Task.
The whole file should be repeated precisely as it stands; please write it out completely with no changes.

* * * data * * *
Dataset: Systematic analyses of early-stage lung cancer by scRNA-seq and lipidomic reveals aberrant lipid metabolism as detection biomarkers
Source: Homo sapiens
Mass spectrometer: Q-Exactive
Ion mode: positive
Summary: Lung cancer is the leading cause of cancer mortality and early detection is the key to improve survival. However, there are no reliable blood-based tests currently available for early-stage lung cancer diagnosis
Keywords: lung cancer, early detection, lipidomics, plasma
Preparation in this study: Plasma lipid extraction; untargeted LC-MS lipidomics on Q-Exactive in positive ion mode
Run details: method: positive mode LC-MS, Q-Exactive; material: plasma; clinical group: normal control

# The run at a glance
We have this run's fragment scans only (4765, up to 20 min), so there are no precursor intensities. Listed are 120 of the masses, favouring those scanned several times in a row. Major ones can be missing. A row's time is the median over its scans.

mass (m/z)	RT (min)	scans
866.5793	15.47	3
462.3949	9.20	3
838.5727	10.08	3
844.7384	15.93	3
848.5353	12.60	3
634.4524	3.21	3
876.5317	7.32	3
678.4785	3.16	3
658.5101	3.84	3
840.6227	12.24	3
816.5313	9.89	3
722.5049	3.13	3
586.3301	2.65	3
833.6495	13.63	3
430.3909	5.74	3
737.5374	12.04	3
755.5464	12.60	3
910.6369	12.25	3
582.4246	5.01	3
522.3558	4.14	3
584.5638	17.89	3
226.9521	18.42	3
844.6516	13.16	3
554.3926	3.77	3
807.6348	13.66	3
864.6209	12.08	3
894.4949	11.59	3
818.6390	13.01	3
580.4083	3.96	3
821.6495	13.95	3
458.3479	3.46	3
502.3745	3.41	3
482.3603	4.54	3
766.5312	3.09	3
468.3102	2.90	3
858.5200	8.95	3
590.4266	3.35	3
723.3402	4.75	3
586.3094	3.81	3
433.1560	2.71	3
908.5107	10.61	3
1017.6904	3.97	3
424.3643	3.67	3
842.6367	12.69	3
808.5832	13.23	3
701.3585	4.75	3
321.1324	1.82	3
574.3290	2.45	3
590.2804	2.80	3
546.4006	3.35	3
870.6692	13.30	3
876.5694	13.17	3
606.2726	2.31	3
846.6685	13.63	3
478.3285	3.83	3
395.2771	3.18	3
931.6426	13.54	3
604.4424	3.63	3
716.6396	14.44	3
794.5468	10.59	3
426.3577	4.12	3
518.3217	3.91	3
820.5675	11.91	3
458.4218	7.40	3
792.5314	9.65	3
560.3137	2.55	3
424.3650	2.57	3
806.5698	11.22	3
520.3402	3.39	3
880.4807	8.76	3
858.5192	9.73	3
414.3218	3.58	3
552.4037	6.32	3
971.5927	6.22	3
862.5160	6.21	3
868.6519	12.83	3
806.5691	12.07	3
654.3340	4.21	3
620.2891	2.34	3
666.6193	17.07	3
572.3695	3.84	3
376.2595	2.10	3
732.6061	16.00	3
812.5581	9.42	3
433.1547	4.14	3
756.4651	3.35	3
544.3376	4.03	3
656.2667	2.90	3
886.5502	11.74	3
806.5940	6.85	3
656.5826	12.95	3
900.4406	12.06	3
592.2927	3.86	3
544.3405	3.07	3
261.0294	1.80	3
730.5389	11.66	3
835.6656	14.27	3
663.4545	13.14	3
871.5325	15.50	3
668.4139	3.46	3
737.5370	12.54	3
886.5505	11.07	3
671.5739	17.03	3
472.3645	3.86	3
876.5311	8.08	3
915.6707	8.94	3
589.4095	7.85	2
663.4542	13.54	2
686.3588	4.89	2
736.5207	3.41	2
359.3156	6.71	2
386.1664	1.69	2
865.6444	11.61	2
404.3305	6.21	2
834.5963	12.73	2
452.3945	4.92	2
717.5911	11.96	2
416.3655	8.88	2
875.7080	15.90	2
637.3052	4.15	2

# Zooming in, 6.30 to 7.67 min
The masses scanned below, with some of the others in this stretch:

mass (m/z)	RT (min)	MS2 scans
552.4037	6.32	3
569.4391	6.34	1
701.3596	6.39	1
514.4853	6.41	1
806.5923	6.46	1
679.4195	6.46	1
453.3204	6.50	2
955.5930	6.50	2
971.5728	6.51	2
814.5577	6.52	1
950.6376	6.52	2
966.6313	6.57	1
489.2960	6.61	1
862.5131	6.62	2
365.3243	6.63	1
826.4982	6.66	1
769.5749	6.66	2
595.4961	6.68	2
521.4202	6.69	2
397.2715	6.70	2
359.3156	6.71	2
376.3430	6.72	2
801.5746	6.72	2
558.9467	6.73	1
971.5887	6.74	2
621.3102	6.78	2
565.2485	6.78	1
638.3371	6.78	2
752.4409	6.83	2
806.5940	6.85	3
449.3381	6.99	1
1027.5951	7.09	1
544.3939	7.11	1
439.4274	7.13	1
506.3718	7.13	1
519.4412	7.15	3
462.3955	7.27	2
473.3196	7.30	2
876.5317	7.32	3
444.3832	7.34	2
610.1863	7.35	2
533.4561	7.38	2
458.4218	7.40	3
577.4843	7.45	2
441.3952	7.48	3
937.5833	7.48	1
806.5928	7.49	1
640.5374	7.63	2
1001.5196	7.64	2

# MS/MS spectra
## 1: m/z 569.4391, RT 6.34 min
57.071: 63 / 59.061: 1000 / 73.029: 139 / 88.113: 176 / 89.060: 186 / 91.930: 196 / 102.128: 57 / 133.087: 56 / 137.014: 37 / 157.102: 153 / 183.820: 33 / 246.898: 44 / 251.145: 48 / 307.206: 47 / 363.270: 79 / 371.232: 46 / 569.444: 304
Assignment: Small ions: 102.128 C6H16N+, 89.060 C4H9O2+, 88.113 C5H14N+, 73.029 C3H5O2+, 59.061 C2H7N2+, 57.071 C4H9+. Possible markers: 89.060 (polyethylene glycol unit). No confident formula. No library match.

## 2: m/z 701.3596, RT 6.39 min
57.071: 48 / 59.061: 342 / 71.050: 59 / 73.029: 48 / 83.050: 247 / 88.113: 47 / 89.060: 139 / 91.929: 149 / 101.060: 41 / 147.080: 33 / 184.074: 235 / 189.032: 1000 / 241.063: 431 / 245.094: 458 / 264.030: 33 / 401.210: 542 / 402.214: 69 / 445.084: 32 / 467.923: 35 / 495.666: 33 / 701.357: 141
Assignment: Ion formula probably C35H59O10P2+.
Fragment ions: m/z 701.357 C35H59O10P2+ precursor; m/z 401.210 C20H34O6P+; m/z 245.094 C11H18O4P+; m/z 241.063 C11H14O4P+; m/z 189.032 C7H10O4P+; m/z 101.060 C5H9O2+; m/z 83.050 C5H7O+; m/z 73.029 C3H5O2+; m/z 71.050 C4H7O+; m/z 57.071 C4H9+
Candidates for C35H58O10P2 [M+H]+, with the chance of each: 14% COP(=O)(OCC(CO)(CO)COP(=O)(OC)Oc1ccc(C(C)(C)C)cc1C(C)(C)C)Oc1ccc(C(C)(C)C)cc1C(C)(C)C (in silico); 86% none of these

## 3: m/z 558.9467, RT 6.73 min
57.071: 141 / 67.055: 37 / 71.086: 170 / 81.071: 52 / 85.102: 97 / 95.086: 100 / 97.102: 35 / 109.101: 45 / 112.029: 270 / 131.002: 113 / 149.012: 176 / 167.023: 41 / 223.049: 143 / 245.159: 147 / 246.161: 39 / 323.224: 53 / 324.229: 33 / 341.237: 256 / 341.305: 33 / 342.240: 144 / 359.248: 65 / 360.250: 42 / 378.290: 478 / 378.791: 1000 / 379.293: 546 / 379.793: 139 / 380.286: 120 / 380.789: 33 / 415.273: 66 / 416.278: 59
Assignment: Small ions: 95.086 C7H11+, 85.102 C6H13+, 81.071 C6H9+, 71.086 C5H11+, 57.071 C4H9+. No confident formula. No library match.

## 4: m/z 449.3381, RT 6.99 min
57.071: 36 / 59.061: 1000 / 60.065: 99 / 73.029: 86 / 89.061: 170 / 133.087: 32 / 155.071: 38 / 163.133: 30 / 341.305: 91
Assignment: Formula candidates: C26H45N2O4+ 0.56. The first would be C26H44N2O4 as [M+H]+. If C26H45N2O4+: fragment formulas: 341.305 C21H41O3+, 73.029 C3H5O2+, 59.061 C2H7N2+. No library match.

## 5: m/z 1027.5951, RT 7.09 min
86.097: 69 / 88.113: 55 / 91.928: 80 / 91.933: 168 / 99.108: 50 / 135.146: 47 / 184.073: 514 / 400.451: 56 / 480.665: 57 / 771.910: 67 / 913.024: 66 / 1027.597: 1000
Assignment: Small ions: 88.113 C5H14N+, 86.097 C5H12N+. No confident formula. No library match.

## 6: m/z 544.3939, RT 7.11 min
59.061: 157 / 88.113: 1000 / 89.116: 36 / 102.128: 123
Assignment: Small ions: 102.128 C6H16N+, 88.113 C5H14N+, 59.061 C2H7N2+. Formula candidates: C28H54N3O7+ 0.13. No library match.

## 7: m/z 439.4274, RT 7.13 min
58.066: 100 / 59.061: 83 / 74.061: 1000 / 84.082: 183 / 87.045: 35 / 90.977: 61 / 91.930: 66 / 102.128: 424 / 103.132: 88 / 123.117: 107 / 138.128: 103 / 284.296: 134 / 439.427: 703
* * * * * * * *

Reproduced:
Dataset: Systematic analyses of early-stage lung cancer by scRNA-seq and lipidomic reveals aberrant lipid metabolism as detection biomarkers
Source: Homo sapiens
Mass spectrometer: Q-Exactive
Ion mode: positive
Summary: Lung cancer is the leading cause of cancer mortality and early detection is the key to improve survival. However, there are no reliable blood-based tests currently available for early-stage lung cancer diagnosis
Keywords: lung cancer, early detection, lipidomics, plasma
Preparation in this study: Plasma lipid extraction; untargeted LC-MS lipidomics on Q-Exactive in positive ion mode
Run details: method: positive mode LC-MS, Q-Exactive; material: plasma; clinical group: normal control

# The run at a glance
We have this run's fragment scans only (4765, up to 20 min), so there are no precursor intensities. Listed are 120 of the masses, favouring those scanned several times in a row. Major ones can be missing. A row's time is the median over its scans.

mass (m/z)	RT (min)	scans
866.5793	15.47	3
462.3949	9.20	3
838.5727	10.08	3
844.7384	15.93	3
848.5353	12.60	3
634.4524	3.21	3
876.5317	7.32	3
678.4785	3.16	3
658.5101	3.84	3
840.6227	12.24	3
816.5313	9.89	3
722.5049	3.13	3
586.3301	2.65	3
833.6495	13.63	3
430.3909	5.74	3
737.5374	12.04	3
755.5464	12.60	3
910.6369	12.25	3
582.4246	5.01	3
522.3558	4.14	3
584.5638	17.89	3
226.9521	18.42	3
844.6516	13.16	3
554.3926	3.77	3
807.6348	13.66	3
864.6209	12.08	3
894.4949	11.59	3
818.6390	13.01	3
580.4083	3.96	3
821.6495	13.95	3
458.3479	3.46	3
502.3745	3.41	3
482.3603	4.54	3
766.5312	3.09	3
468.3102	2.90	3
858.5200	8.95	3
590.4266	3.35	3
723.3402	4.75	3
586.3094	3.81	3
433.1560	2.71	3
908.5107	10.61	3
1017.6904	3.97	3
424.3643	3.67	3
842.6367	12.69	3
808.5832	13.23	3
701.3585	4.75	3
321.1324	1.82	3
574.3290	2.45	3
590.2804	2.80	3
546.4006	3.35	3
870.6692	13.30	3
876.5694	13.17	3
606.2726	2.31	3
846.6685	13.63	3
478.3285	3.83	3
395.2771	3.18	3
931.6426	13.54	3
604.4424	3.63	3
716.6396	14.44	3
794.5468	10.59	3
426.3577	4.12	3
518.3217	3.91	3
820.5675	11.91	3
458.4218	7.40	3
792.5314	9.65	3
560.3137	2.55	3
424.3650	2.57	3
806.5698	11.22	3
520.3402	3.39	3
880.4807	8.76	3
858.5192	9.73	3
414.3218	3.58	3
552.4037	6.32	3
971.5927	6.22	3
862.5160	6.21	3
868.6519	12.83	3
806.5691	12.07	3
654.3340	4.21	3
620.2891	2.34	3
666.6193	17.07	3
572.3695	3.84	3
376.2595	2.10	3
732.6061	16.00	3
812.5581	9.42	3
433.1547	4.14	3
756.4651	3.35	3
544.3376	4.03	3
656.2667	2.90	3
886.5502	11.74	3
806.5940	6.85	3
656.5826	12.95	3
900.4406	12.06	3
592.2927	3.86	3
544.3405	3.07	3
261.0294	1.80	3
730.5389	11.66	3
835.6656	14.27	3
663.4545	13.14	3
871.5325	15.50	3
668.4139	3.46	3
737.5370	12.54	3
886.5505	11.07	3
671.5739	17.03	3
472.3645	3.86	3
876.5311	8.08	3
915.6707	8.94	3
589.4095	7.85	2
663.4542	13.54	2
686.3588	4.89	2
736.5207	3.41	2
359.3156	6.71	2
386.1664	1.69	2
865.6444	11.61	2
404.3305	6.21	2
834.5963	12.73	2
452.3945	4.92	2
717.5911	11.96	2
416.3655	8.88	2
875.7080	15.90	2
637.3052	4.15	2

# Zooming in, 6.30 to 7.67 min
The masses scanned below, with some of the others in this stretch:

mass (m/z)	RT (min)	MS2 scans
552.4037	6.32	3
569.4391	6.34	1
701.3596	6.39	1
514.4853	6.41	1
806.5923	6.46	1
679.4195	6.46	1
453.3204	6.50	2
955.5930	6.50	2
971.5728	6.51	2
814.5577	6.52	1
950.6376	6.52	2
966.6313	6.57	1
489.2960	6.61	1
862.5131	6.62	2
365.3243	6.63	1
826.4982	6.66	1
769.5749	6.66	2
595.4961	6.68	2
521.4202	6.69	2
397.2715	6.70	2
359.3156	6.71	2
376.3430	6.72	2
801.5746	6.72	2
558.9467	6.73	1
971.5887	6.74	2
621.3102	6.78	2
565.2485	6.78	1
638.3371	6.78	2
752.4409	6.83	2
806.5940	6.85	3
449.3381	6.99	1
1027.5951	7.09	1
544.3939	7.11	1
439.4274	7.13	1
506.3718	7.13	1
519.4412	7.15	3
462.3955	7.27	2
473.3196	7.30	2
876.5317	7.32	3
444.3832	7.34	2
610.1863	7.35	2
533.4561	7.38	2
458.4218	7.40	3
577.4843	7.45	2
441.3952	7.48	3
937.5833	7.48	1
806.5928	7.49	1
640.5374	7.63	2
1001.5196	7.64	2

# MS/MS spectra
## 1: m/z 569.4391, RT 6.34 min
57.071: 63 / 59.061: 1000 / 73.029: 139 / 88.113: 176 / 89.060: 186 / 91.930: 196 / 102.128: 57 / 133.087: 56 / 137.014: 37 / 157.102: 153 / 183.820: 33 / 246.898: 44 / 251.145: 48 / 307.206: 47 / 363.270: 79 / 371.232: 46 / 569.444: 304
Assignment: Small ions: 102.128 C6H16N+, 89.060 C4H9O2+, 88.113 C5H14N+, 73.029 C3H5O2+, 59.061 C2H7N2+, 57.071 C4H9+. Possible markers: 89.060 (polyethylene glycol unit). No confident formula. No library match.

## 2: m/z 701.3596, RT 6.39 min
57.071: 48 / 59.061: 342 / 71.050: 59 / 73.029: 48 / 83.050: 247 / 88.113: 47 / 89.060: 139 / 91.929: 149 / 101.060: 41 / 147.080: 33 / 184.074: 235 / 189.032: 1000 / 241.063: 431 / 245.094: 458 / 264.030: 33 / 401.210: 542 / 402.214: 69 / 445.084: 32 / 467.923: 35 / 495.666: 33 / 701.357: 141
Assignment: Ion formula probably C35H59O10P2+.
Fragment ions: m/z 701.357 C35H59O10P2+ precursor; m/z 401.210 C20H34O6P+; m/z 245.094 C11H18O4P+; m/z 241.063 C11H14O4P+; m/z 189.032 C7H10O4P+; m/z 101.060 C5H9O2+; m/z 83.050 C5H7O+; m/z 73.029 C3H5O2+; m/z 71.050 C4H7O+; m/z 57.071 C4H9+
Candidates for C35H58O10P2 [M+H]+, with the chance of each: 14% COP(=O)(OCC(CO)(CO)COP(=O)(OC)Oc1ccc(C(C)(C)C)cc1C(C)(C)C)Oc1ccc(C(C)(C)C)cc1C(C)(C)C (in silico); 86% none of these

## 3: m/z 558.9467, RT 6.73 min
57.071: 141 / 67.055: 37 / 71.086: 170 / 81.071: 52 / 85.102: 97 / 95.086: 100 / 97.102: 35 / 109.101: 45 / 112.029: 270 / 131.002: 113 / 149.012: 176 / 167.023: 41 / 223.049: 143 / 245.159: 147 / 246.161: 39 / 323.224: 53 / 324.229: 33 / 341.237: 256 / 341.305: 33 / 342.240: 144 / 359.248: 65 / 360.250: 42 / 378.290: 478 / 378.791: 1000 / 379.293: 546 / 379.793: 139 / 380.286: 120 / 380.789: 33 / 415.273: 66 / 416.278: 59
Assignment: Small ions: 95.086 C7H11+, 85.102 C6H13+, 81.071 C6H9+, 71.086 C5H11+, 57.071 C4H9+. No confident formula. No library match.

## 4: m/z 449.3381, RT 6.99 min
57.071: 36 / 59.061: 1000 / 60.065: 99 / 73.029: 86 / 89.061: 170 / 133.087: 32 / 155.071: 38 / 163.133: 30 / 341.305: 91
Assignment: Formula candidates: C26H45N2O4+ 0.56. The first would be C26H44N2O4 as [M+H]+. If C26H45N2O4+: fragment formulas: 341.305 C21H41O3+, 73.029 C3H5O2+, 59.061 C2H7N2+. No library match.

## 5: m/z 1027.5951, RT 7.09 min
86.097: 69 / 88.113: 55 / 91.928: 80 / 91.933: 168 / 99.108: 50 / 135.146: 47 / 184.073: 514 / 400.451: 56 / 480.665: 57 / 771.910: 67 / 913.024: 66 / 1027.597: 1000
Assignment: Small ions: 88.113 C5H14N+, 86.097 C5H12N+. No confident formula. No library match.

## 6: m/z 544.3939, RT 7.11 min
59.061: 157 / 88.113: 1000 / 89.116: 36 / 102.128: 123
Assignment: Small ions: 102.128 C6H16N+, 88.113 C5H14N+, 59.061 C2H7N2+. Formula candidates: C28H54N3O7+ 0.13. No library match.

## 7: m/z 439.4274, RT 7.13 min
58.066: 100 / 59.061: 83 / 74.061: 1000 / 84.082: 183 / 87.045: 35 / 90.977: 61 / 91.930: 66 / 102.128: 424 / 103.132: 88 / 123.117: 107 / 138.128: 103 / 284.296: 134 / 439.427: 703